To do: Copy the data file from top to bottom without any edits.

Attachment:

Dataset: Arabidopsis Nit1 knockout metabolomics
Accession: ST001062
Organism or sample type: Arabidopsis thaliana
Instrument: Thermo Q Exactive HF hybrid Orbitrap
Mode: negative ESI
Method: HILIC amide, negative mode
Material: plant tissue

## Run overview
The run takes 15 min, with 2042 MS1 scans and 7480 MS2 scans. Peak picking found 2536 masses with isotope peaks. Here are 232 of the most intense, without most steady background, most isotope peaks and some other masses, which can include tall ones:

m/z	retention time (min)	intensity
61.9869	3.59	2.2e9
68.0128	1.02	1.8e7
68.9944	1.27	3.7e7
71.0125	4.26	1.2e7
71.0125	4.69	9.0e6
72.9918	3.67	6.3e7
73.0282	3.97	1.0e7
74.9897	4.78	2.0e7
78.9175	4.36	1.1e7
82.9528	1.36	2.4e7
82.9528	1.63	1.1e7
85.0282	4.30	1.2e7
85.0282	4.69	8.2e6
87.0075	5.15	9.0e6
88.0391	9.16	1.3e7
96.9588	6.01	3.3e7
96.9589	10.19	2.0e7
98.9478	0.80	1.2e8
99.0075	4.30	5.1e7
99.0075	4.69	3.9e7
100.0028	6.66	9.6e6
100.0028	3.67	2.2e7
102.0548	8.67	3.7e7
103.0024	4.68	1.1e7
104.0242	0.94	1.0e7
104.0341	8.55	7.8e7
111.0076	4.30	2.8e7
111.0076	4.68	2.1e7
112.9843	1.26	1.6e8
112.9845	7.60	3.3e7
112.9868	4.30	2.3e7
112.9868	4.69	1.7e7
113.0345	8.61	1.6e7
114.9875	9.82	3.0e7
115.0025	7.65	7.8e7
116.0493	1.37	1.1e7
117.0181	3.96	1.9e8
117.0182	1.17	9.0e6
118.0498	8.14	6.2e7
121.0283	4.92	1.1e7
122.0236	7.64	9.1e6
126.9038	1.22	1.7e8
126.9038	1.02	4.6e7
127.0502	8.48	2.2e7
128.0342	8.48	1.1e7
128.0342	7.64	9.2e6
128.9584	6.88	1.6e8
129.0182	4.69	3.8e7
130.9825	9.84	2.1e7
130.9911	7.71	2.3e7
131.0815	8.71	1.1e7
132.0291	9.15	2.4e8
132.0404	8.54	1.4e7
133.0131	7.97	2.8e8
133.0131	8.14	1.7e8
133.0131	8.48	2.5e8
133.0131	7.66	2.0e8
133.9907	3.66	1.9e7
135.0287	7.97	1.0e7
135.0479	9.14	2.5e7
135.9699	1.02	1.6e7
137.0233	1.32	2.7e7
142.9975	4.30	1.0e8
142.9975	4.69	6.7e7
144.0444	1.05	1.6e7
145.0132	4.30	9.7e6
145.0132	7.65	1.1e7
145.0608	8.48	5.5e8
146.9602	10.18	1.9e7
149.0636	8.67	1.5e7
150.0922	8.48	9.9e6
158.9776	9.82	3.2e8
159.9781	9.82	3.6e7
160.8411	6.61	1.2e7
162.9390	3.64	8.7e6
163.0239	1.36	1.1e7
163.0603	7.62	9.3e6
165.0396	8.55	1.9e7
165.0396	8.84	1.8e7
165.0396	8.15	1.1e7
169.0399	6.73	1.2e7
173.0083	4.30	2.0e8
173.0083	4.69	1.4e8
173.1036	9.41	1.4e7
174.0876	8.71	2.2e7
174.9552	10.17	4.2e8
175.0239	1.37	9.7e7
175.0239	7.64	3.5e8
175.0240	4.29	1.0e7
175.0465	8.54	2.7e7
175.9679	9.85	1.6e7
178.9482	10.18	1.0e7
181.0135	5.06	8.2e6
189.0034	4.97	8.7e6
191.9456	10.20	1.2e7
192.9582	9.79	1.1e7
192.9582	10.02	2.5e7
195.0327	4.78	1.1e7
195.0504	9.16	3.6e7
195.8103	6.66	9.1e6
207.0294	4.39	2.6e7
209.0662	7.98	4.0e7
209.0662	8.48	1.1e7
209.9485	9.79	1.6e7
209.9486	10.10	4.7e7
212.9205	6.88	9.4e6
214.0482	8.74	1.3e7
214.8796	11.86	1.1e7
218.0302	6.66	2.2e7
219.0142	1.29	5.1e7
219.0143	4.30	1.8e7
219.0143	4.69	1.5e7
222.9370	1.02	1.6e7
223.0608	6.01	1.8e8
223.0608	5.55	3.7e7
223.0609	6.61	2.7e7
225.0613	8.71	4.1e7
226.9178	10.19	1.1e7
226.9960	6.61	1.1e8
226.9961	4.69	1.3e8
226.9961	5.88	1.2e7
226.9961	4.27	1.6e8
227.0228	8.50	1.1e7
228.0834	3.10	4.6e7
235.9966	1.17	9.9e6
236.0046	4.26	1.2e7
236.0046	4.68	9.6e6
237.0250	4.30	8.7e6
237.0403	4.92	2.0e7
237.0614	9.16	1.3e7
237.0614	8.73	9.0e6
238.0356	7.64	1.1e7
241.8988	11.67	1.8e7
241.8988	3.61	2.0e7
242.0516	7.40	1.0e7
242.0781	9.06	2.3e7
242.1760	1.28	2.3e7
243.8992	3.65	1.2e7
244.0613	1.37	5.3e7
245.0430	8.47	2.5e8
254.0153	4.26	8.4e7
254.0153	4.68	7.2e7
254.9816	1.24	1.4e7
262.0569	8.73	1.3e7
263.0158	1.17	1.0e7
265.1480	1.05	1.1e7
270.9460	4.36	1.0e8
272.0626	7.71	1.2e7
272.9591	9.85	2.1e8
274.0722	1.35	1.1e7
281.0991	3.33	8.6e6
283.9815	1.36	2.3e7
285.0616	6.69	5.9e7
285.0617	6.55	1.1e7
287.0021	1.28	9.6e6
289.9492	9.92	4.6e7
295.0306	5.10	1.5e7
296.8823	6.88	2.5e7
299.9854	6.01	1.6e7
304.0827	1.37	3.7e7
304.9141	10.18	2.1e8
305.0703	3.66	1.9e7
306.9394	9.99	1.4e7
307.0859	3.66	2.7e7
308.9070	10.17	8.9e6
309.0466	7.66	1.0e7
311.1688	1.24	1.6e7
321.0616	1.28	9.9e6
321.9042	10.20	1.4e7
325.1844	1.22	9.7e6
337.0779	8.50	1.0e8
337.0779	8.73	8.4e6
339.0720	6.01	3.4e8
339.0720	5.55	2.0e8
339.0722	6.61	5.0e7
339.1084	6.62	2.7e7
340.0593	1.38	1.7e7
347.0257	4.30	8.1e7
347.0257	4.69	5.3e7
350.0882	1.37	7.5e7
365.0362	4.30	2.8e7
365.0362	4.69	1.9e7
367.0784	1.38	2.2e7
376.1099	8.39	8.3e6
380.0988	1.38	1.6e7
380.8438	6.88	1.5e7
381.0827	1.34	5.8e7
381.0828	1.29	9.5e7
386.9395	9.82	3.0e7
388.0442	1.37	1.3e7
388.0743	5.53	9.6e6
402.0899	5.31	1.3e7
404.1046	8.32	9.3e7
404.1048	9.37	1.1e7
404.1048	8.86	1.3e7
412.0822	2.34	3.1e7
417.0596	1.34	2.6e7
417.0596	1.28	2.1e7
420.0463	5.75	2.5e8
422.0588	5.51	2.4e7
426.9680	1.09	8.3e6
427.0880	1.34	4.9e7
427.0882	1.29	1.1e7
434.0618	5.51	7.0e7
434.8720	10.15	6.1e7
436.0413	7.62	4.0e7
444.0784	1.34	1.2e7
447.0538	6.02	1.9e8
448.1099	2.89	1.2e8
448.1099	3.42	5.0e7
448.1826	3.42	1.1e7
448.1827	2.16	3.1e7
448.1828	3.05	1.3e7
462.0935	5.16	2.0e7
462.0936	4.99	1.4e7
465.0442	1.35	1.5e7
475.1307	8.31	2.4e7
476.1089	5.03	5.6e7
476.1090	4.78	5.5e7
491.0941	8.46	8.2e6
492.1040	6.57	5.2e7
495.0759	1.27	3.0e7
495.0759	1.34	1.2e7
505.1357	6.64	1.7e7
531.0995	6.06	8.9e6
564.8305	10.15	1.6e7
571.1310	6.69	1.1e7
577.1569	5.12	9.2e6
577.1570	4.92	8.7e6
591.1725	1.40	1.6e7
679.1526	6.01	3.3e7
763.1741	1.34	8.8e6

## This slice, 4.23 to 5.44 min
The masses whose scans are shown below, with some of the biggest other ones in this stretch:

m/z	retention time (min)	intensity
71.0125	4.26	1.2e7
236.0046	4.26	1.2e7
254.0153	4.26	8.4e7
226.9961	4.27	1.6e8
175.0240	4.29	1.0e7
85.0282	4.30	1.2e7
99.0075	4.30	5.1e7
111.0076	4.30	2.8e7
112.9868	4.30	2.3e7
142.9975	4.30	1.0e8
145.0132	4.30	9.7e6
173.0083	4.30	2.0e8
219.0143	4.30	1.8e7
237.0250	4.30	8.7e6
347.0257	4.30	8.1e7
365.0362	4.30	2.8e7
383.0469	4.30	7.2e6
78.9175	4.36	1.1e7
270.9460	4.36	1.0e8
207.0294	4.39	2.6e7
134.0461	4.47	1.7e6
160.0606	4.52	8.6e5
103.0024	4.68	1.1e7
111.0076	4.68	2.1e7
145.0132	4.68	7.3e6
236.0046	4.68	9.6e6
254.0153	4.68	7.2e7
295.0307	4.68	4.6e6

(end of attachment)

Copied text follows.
Dataset: Arabidopsis Nit1 knockout metabolomics
Accession: ST001062
Organism or sample type: Arabidopsis thaliana
Instrument: Thermo Q Exactive HF hybrid Orbitrap
Mode: negative ESI
Method: HILIC amide, negative mode
Material: plant tissue

## Run overview
The run takes 15 min, with 2042 MS1 scans and 7480 MS2 scans. Peak picking found 2536 masses with isotope peaks. Here are 232 of the most intense, without most steady background, most isotope peaks and some other masses, which can include tall ones:

m/z	retention time (min)	intensity
61.9869	3.59	2.2e9
68.0128	1.02	1.8e7
68.9944	1.27	3.7e7
71.0125	4.26	1.2e7
71.0125	4.69	9.0e6
72.9918	3.67	6.3e7
73.0282	3.97	1.0e7
74.9897	4.78	2.0e7
78.9175	4.36	1.1e7
82.9528	1.36	2.4e7
82.9528	1.63	1.1e7
85.0282	4.30	1.2e7
85.0282	4.69	8.2e6
87.0075	5.15	9.0e6
88.0391	9.16	1.3e7
96.9588	6.01	3.3e7
96.9589	10.19	2.0e7
98.9478	0.80	1.2e8
99.0075	4.30	5.1e7
99.0075	4.69	3.9e7
100.0028	6.66	9.6e6
100.0028	3.67	2.2e7
102.0548	8.67	3.7e7
103.0024	4.68	1.1e7
104.0242	0.94	1.0e7
104.0341	8.55	7.8e7
111.0076	4.30	2.8e7
111.0076	4.68	2.1e7
112.9843	1.26	1.6e8
112.9845	7.60	3.3e7
112.9868	4.30	2.3e7
112.9868	4.69	1.7e7
113.0345	8.61	1.6e7
114.9875	9.82	3.0e7
115.0025	7.65	7.8e7
116.0493	1.37	1.1e7
117.0181	3.96	1.9e8
117.0182	1.17	9.0e6
118.0498	8.14	6.2e7
121.0283	4.92	1.1e7
122.0236	7.64	9.1e6
126.9038	1.22	1.7e8
126.9038	1.02	4.6e7
127.0502	8.48	2.2e7
128.0342	8.48	1.1e7
128.0342	7.64	9.2e6
128.9584	6.88	1.6e8
129.0182	4.69	3.8e7
130.9825	9.84	2.1e7
130.9911	7.71	2.3e7
131.0815	8.71	1.1e7
132.0291	9.15	2.4e8
132.0404	8.54	1.4e7
133.0131	7.97	2.8e8
133.0131	8.14	1.7e8
133.0131	8.48	2.5e8
133.0131	7.66	2.0e8
133.9907	3.66	1.9e7
135.0287	7.97	1.0e7
135.0479	9.14	2.5e7
135.9699	1.02	1.6e7
137.0233	1.32	2.7e7
142.9975	4.30	1.0e8
142.9975	4.69	6.7e7
144.0444	1.05	1.6e7
145.0132	4.30	9.7e6
145.0132	7.65	1.1e7
145.0608	8.48	5.5e8
146.9602	10.18	1.9e7
149.0636	8.67	1.5e7
150.0922	8.48	9.9e6
158.9776	9.82	3.2e8
159.9781	9.82	3.6e7
160.8411	6.61	1.2e7
162.9390	3.64	8.7e6
163.0239	1.36	1.1e7
163.0603	7.62	9.3e6
165.0396	8.55	1.9e7
165.0396	8.84	1.8e7
165.0396	8.15	1.1e7
169.0399	6.73	1.2e7
173.0083	4.30	2.0e8
173.0083	4.69	1.4e8
173.1036	9.41	1.4e7
174.0876	8.71	2.2e7
174.9552	10.17	4.2e8
175.0239	1.37	9.7e7
175.0239	7.64	3.5e8
175.0240	4.29	1.0e7
175.0465	8.54	2.7e7
175.9679	9.85	1.6e7
178.9482	10.18	1.0e7
181.0135	5.06	8.2e6
189.0034	4.97	8.7e6
191.9456	10.20	1.2e7
192.9582	9.79	1.1e7
192.9582	10.02	2.5e7
195.0327	4.78	1.1e7
195.0504	9.16	3.6e7
195.8103	6.66	9.1e6
207.0294	4.39	2.6e7
209.0662	7.98	4.0e7
209.0662	8.48	1.1e7
209.9485	9.79	1.6e7
209.9486	10.10	4.7e7
212.9205	6.88	9.4e6
214.0482	8.74	1.3e7
214.8796	11.86	1.1e7
218.0302	6.66	2.2e7
219.0142	1.29	5.1e7
219.0143	4.30	1.8e7
219.0143	4.69	1.5e7
222.9370	1.02	1.6e7
223.0608	6.01	1.8e8
223.0608	5.55	3.7e7
223.0609	6.61	2.7e7
225.0613	8.71	4.1e7
226.9178	10.19	1.1e7
226.9960	6.61	1.1e8
226.9961	4.69	1.3e8
226.9961	5.88	1.2e7
226.9961	4.27	1.6e8
227.0228	8.50	1.1e7
228.0834	3.10	4.6e7
235.9966	1.17	9.9e6
236.0046	4.26	1.2e7
236.0046	4.68	9.6e6
237.0250	4.30	8.7e6
237.0403	4.92	2.0e7
237.0614	9.16	1.3e7
237.0614	8.73	9.0e6
238.0356	7.64	1.1e7
241.8988	11.67	1.8e7
241.8988	3.61	2.0e7
242.0516	7.40	1.0e7
242.0781	9.06	2.3e7
242.1760	1.28	2.3e7
243.8992	3.65	1.2e7
244.0613	1.37	5.3e7
245.0430	8.47	2.5e8
254.0153	4.26	8.4e7
254.0153	4.68	7.2e7
254.9816	1.24	1.4e7
262.0569	8.73	1.3e7
263.0158	1.17	1.0e7
265.1480	1.05	1.1e7
270.9460	4.36	1.0e8
272.0626	7.71	1.2e7
272.9591	9.85	2.1e8
274.0722	1.35	1.1e7
281.0991	3.33	8.6e6
283.9815	1.36	2.3e7
285.0616	6.69	5.9e7
285.0617	6.55	1.1e7
287.0021	1.28	9.6e6
289.9492	9.92	4.6e7
295.0306	5.10	1.5e7
296.8823	6.88	2.5e7
299.9854	6.01	1.6e7
304.0827	1.37	3.7e7
304.9141	10.18	2.1e8
305.0703	3.66	1.9e7
306.9394	9.99	1.4e7
307.0859	3.66	2.7e7
308.9070	10.17	8.9e6
309.0466	7.66	1.0e7
311.1688	1.24	1.6e7
321.0616	1.28	9.9e6
321.9042	10.20	1.4e7
325.1844	1.22	9.7e6
337.0779	8.50	1.0e8
337.0779	8.73	8.4e6
339.0720	6.01	3.4e8
339.0720	5.55	2.0e8
339.0722	6.61	5.0e7
339.1084	6.62	2.7e7
340.0593	1.38	1.7e7
347.0257	4.30	8.1e7
347.0257	4.69	5.3e7
350.0882	1.37	7.5e7
365.0362	4.30	2.8e7
365.0362	4.69	1.9e7
367.0784	1.38	2.2e7
376.1099	8.39	8.3e6
380.0988	1.38	1.6e7
380.8438	6.88	1.5e7
381.0827	1.34	5.8e7
381.0828	1.29	9.5e7
386.9395	9.82	3.0e7
388.0442	1.37	1.3e7
388.0743	5.53	9.6e6
402.0899	5.31	1.3e7
404.1046	8.32	9.3e7
404.1048	9.37	1.1e7
404.1048	8.86	1.3e7
412.0822	2.34	3.1e7
417.0596	1.34	2.6e7
417.0596	1.28	2.1e7
420.0463	5.75	2.5e8
422.0588	5.51	2.4e7
426.9680	1.09	8.3e6
427.0880	1.34	4.9e7
427.0882	1.29	1.1e7
434.0618	5.51	7.0e7
434.8720	10.15	6.1e7
436.0413	7.62	4.0e7
444.0784	1.34	1.2e7
447.0538	6.02	1.9e8
448.1099	2.89	1.2e8
448.1099	3.42	5.0e7
448.1826	3.42	1.1e7
448.1827	2.16	3.1e7
448.1828	3.05	1.3e7
462.0935	5.16	2.0e7
462.0936	4.99	1.4e7
465.0442	1.35	1.5e7
475.1307	8.31	2.4e7
476.1089	5.03	5.6e7
476.1090	4.78	5.5e7
491.0941	8.46	8.2e6
492.1040	6.57	5.2e7
495.0759	1.27	3.0e7
495.0759	1.34	1.2e7
505.1357	6.64	1.7e7
531.0995	6.06	8.9e6
564.8305	10.15	1.6e7
571.1310	6.69	1.1e7
577.1569	5.12	9.2e6
577.1570	4.92	8.7e6
591.1725	1.40	1.6e7
679.1526	6.01	3.3e7
763.1741	1.34	8.8e6

## This slice, 4.23 to 5.44 min
The masses whose scans are shown below, with some of the biggest other ones in this stretch:

m/z	retention time (min)	intensity
71.0125	4.26	1.2e7
236.0046	4.26	1.2e7
254.0153	4.26	8.4e7
226.9961	4.27	1.6e8
175.0240	4.29	1.0e7
85.0282	4.30	1.2e7
99.0075	4.30	5.1e7
111.0076	4.30	2.8e7
112.9868	4.30	2.3e7
142.9975	4.30	1.0e8
145.0132	4.30	9.7e6
173.0083	4.30	2.0e8
219.0143	4.30	1.8e7
237.0250	4.30	8.7e6
347.0257	4.30	8.1e7
365.0362	4.30	2.8e7
383.0469	4.30	7.2e6
78.9175	4.36	1.1e7
270.9460	4.36	1.0e8
207.0294	4.39	2.6e7
134.0461	4.47	1.7e6
160.0606	4.52	8.6e5
103.0024	4.68	1.1e7
111.0076	4.68	2.1e7
145.0132	4.68	7.3e6
236.0046	4.68	9.6e6
254.0153	4.68	7.2e7
295.0307	4.68	4.6e6